Our women’s group at church just participated in a little service project for the local children’s home. When the kids leave the children’s home, they get a drawstring bag with a blanket, a stuffed animal, a book, and a hygiene kit. We got together about a week ago to sew the bags and some blankets. One of the women from church makes and sells fleece blankets, so she donated a huge bag of scraps for us to use. My challenge: figure out how to make fleece blankets from just the scraps. So if you’ve got a bunch of fleece scraps laying around, here’s something that you can do with it!
Cut the fleece into 16 10 x 10 inch squares. You can make them any size you want, you’ll just end up with a different size blanket or need to cut more or less squares. This makes a blanket that would be a good size for a baby or toddler. Just cut more if you want it to be bigger. Lay the squares out in an arrangement that looks nice. I’m a little OCD, so I always try to make a pattern. I’ve already done some of the pinning here, but you get the idea.
We didn’t have any pieces that were big enough for a backing, and I didn’t want to have to piece together a front AND back of each blanket. I could have sewn the pieces together like to you would a quilt, but then you would have a pretty front and an ugly back. Instead, I decided to overlap the pieces about 1/2-inch and zig-zag stitch down the middle. Keep reading to see what I mean.
Start by pinning and sewing each of the rows together first.
I did the overlapping in a pattern so that one square was on the bottom, and the next square was on top. Take a look at the photos to see what I mean. I didn’t really even measure. Just try to be consistent and overlap about 1/2-inch each time.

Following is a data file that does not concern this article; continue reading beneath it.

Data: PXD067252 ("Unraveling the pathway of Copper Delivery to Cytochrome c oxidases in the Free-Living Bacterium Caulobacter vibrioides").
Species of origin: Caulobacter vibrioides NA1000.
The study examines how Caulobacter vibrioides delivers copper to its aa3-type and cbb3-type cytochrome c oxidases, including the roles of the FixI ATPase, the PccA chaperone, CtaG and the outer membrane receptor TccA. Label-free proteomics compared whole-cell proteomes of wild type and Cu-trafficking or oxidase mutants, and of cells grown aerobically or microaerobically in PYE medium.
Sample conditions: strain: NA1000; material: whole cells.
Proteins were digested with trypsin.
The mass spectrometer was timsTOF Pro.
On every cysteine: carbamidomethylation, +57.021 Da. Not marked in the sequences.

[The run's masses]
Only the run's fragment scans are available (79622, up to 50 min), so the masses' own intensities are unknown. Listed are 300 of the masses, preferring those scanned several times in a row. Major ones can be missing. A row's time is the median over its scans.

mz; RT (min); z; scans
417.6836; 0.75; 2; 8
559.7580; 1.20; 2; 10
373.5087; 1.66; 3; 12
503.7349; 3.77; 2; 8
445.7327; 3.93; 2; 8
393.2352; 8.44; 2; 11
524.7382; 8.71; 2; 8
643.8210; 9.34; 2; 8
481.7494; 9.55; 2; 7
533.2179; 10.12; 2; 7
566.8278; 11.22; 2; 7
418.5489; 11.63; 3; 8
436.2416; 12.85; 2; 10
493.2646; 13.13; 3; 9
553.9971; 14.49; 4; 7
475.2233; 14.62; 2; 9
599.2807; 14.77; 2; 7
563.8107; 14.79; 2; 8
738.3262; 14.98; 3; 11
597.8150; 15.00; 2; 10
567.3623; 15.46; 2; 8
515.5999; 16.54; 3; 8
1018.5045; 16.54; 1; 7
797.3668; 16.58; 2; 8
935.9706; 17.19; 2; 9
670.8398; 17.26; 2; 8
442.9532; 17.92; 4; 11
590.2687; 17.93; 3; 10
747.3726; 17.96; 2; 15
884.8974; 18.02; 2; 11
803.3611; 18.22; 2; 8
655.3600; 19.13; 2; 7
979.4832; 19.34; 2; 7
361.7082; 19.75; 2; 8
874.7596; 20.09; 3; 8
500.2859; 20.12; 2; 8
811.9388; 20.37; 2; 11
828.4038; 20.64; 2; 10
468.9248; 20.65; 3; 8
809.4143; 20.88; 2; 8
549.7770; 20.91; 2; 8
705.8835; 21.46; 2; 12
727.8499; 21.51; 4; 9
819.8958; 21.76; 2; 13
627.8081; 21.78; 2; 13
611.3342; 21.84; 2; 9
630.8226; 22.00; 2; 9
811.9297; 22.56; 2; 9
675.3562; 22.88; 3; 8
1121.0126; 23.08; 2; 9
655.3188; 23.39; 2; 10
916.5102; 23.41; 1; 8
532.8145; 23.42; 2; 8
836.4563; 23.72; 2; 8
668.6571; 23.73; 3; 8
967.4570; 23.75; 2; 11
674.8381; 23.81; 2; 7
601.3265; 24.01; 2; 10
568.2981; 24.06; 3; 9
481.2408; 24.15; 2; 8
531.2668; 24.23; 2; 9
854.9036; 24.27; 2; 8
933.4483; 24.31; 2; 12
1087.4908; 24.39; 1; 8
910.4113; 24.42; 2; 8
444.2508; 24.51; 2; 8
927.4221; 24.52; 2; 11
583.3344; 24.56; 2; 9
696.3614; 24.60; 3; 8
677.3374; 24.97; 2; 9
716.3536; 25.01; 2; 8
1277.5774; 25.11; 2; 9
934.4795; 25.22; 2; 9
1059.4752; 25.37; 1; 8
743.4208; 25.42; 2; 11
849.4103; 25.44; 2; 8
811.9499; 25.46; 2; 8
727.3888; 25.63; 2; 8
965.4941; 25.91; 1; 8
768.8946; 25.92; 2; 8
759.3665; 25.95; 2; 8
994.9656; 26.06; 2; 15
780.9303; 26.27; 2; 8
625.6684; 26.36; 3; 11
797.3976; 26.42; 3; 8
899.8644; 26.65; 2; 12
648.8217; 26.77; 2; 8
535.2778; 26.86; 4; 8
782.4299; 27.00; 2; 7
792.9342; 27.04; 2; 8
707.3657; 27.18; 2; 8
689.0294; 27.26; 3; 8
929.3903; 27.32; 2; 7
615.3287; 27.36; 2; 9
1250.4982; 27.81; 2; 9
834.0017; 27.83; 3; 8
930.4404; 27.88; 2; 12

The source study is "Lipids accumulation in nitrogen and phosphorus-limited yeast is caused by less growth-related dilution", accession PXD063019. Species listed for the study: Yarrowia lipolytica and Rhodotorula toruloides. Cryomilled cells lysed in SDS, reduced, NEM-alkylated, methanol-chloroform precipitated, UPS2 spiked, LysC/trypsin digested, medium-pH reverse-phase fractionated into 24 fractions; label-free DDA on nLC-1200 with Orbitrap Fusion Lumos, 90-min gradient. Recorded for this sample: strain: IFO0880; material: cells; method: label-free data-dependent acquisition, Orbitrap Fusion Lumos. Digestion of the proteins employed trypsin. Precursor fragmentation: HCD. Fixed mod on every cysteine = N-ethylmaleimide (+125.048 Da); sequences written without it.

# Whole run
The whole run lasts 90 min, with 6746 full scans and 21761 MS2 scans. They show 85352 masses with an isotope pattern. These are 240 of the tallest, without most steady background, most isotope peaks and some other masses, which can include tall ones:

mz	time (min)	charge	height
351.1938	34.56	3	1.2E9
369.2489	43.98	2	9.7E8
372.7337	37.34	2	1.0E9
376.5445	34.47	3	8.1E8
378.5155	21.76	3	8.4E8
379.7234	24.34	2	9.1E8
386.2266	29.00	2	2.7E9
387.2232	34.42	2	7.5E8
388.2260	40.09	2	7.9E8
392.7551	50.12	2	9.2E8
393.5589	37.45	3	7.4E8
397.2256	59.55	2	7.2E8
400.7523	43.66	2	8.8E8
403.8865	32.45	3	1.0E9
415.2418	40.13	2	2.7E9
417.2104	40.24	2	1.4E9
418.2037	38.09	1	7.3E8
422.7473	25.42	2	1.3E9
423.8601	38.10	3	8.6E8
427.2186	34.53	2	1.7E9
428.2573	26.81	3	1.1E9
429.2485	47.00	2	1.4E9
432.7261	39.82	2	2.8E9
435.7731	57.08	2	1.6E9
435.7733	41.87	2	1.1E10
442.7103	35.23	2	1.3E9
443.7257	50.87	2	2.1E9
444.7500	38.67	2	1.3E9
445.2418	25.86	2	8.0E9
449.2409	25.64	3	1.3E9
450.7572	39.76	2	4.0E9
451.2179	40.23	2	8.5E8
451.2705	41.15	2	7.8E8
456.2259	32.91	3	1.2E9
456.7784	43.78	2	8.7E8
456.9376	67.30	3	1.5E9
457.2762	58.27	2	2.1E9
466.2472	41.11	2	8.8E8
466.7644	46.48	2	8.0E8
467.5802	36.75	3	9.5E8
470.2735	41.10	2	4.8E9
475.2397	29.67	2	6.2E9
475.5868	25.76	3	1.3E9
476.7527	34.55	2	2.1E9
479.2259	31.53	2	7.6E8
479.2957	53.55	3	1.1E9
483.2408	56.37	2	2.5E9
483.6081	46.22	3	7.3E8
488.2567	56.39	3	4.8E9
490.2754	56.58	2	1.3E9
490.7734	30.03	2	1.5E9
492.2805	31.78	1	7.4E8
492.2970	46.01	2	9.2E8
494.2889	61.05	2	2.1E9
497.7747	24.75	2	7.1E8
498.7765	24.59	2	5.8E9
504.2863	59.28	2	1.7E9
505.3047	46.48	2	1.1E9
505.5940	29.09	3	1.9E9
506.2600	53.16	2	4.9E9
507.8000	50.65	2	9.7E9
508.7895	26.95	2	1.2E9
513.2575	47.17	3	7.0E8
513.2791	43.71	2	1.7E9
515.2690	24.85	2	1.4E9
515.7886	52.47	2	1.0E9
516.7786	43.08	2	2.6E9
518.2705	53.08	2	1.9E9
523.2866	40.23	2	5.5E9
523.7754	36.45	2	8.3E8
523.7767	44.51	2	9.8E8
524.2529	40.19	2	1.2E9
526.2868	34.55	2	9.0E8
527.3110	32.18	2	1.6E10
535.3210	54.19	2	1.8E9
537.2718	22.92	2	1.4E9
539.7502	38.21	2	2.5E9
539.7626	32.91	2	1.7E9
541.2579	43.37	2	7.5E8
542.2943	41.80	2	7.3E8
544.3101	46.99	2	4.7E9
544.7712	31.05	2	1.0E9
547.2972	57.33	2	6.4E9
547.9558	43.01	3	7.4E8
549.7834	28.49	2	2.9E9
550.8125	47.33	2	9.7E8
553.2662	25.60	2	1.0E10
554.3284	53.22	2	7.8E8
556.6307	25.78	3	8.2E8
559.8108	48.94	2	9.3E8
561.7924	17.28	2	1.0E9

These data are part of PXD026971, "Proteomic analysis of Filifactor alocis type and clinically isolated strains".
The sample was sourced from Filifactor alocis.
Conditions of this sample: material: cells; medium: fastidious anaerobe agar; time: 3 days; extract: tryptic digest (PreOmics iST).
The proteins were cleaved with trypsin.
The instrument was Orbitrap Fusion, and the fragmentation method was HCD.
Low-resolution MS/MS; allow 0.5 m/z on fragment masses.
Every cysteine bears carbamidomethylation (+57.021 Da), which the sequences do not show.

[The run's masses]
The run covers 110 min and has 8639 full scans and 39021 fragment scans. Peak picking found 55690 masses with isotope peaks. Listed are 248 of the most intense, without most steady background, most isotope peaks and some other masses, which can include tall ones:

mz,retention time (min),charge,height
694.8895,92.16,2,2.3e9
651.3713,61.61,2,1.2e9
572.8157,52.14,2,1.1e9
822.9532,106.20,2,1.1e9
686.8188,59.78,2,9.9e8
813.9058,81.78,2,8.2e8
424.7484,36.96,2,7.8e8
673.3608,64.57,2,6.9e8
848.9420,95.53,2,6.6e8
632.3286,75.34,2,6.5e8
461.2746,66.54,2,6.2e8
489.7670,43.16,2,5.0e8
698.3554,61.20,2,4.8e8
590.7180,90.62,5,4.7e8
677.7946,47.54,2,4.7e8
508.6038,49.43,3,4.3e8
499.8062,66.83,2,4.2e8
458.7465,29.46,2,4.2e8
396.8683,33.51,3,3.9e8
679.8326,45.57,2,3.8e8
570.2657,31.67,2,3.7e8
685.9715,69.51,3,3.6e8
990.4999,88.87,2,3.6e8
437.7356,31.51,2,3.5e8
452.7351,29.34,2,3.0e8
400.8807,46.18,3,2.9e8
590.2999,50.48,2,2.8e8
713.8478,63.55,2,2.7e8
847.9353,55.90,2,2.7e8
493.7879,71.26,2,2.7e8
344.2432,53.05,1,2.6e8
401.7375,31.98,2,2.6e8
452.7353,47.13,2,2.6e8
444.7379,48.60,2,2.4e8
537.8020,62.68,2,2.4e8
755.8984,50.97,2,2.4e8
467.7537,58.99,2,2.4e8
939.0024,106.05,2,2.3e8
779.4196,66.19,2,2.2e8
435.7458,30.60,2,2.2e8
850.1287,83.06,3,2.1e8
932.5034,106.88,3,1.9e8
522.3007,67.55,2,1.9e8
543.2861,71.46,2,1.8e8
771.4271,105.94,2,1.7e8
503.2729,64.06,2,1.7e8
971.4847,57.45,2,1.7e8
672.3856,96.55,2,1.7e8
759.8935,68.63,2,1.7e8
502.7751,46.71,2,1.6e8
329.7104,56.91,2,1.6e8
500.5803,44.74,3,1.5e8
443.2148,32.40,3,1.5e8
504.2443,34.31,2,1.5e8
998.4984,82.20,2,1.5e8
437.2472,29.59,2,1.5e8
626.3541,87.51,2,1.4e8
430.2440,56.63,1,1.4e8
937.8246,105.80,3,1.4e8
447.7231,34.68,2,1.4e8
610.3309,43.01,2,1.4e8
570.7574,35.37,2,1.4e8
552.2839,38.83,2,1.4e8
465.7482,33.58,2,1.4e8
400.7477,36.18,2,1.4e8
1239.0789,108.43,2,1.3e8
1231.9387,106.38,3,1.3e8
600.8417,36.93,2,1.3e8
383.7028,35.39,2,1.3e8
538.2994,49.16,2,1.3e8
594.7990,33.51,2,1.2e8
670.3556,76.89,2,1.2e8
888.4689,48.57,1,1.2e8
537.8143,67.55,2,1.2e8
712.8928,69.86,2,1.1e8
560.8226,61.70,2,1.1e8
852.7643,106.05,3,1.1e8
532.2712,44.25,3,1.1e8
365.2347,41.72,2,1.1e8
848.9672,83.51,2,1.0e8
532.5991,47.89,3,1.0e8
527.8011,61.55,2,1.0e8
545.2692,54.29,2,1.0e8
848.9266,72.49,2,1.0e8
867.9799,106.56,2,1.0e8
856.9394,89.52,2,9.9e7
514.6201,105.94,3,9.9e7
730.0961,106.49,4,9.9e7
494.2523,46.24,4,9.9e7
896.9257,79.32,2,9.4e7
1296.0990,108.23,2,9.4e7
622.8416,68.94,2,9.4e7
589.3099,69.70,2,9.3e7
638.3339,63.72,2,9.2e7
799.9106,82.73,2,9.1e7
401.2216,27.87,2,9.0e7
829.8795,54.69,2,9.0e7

I find it very helpful to use a walking presser foot if you have one. It helps the thick, stretchy fabric get through the machine more evenly. After all of the rows are done, you can pin and sew the rows to each other.
Make sure that the seams from all of the squares line up with each other. The nice thing about the fleece being stretchy is that you can make the seams line up by giving the fabric a little tug before pinning. Again, just a zig-zag stitch here, and I used the same pattern of overlapping that I did with the squares.
When all of the rows are sewn together, you’ve got your blanket. The edges seemed to be lacking something, so I went around the outside with this curvy, decorative stitch. You could also put some kind of binding on it. Fleece doesn’t fray, so you could just leave it as-is if you want.
I was a little worried how my “method” would work out, but I think the blankets we made turned out really cute. What do you think?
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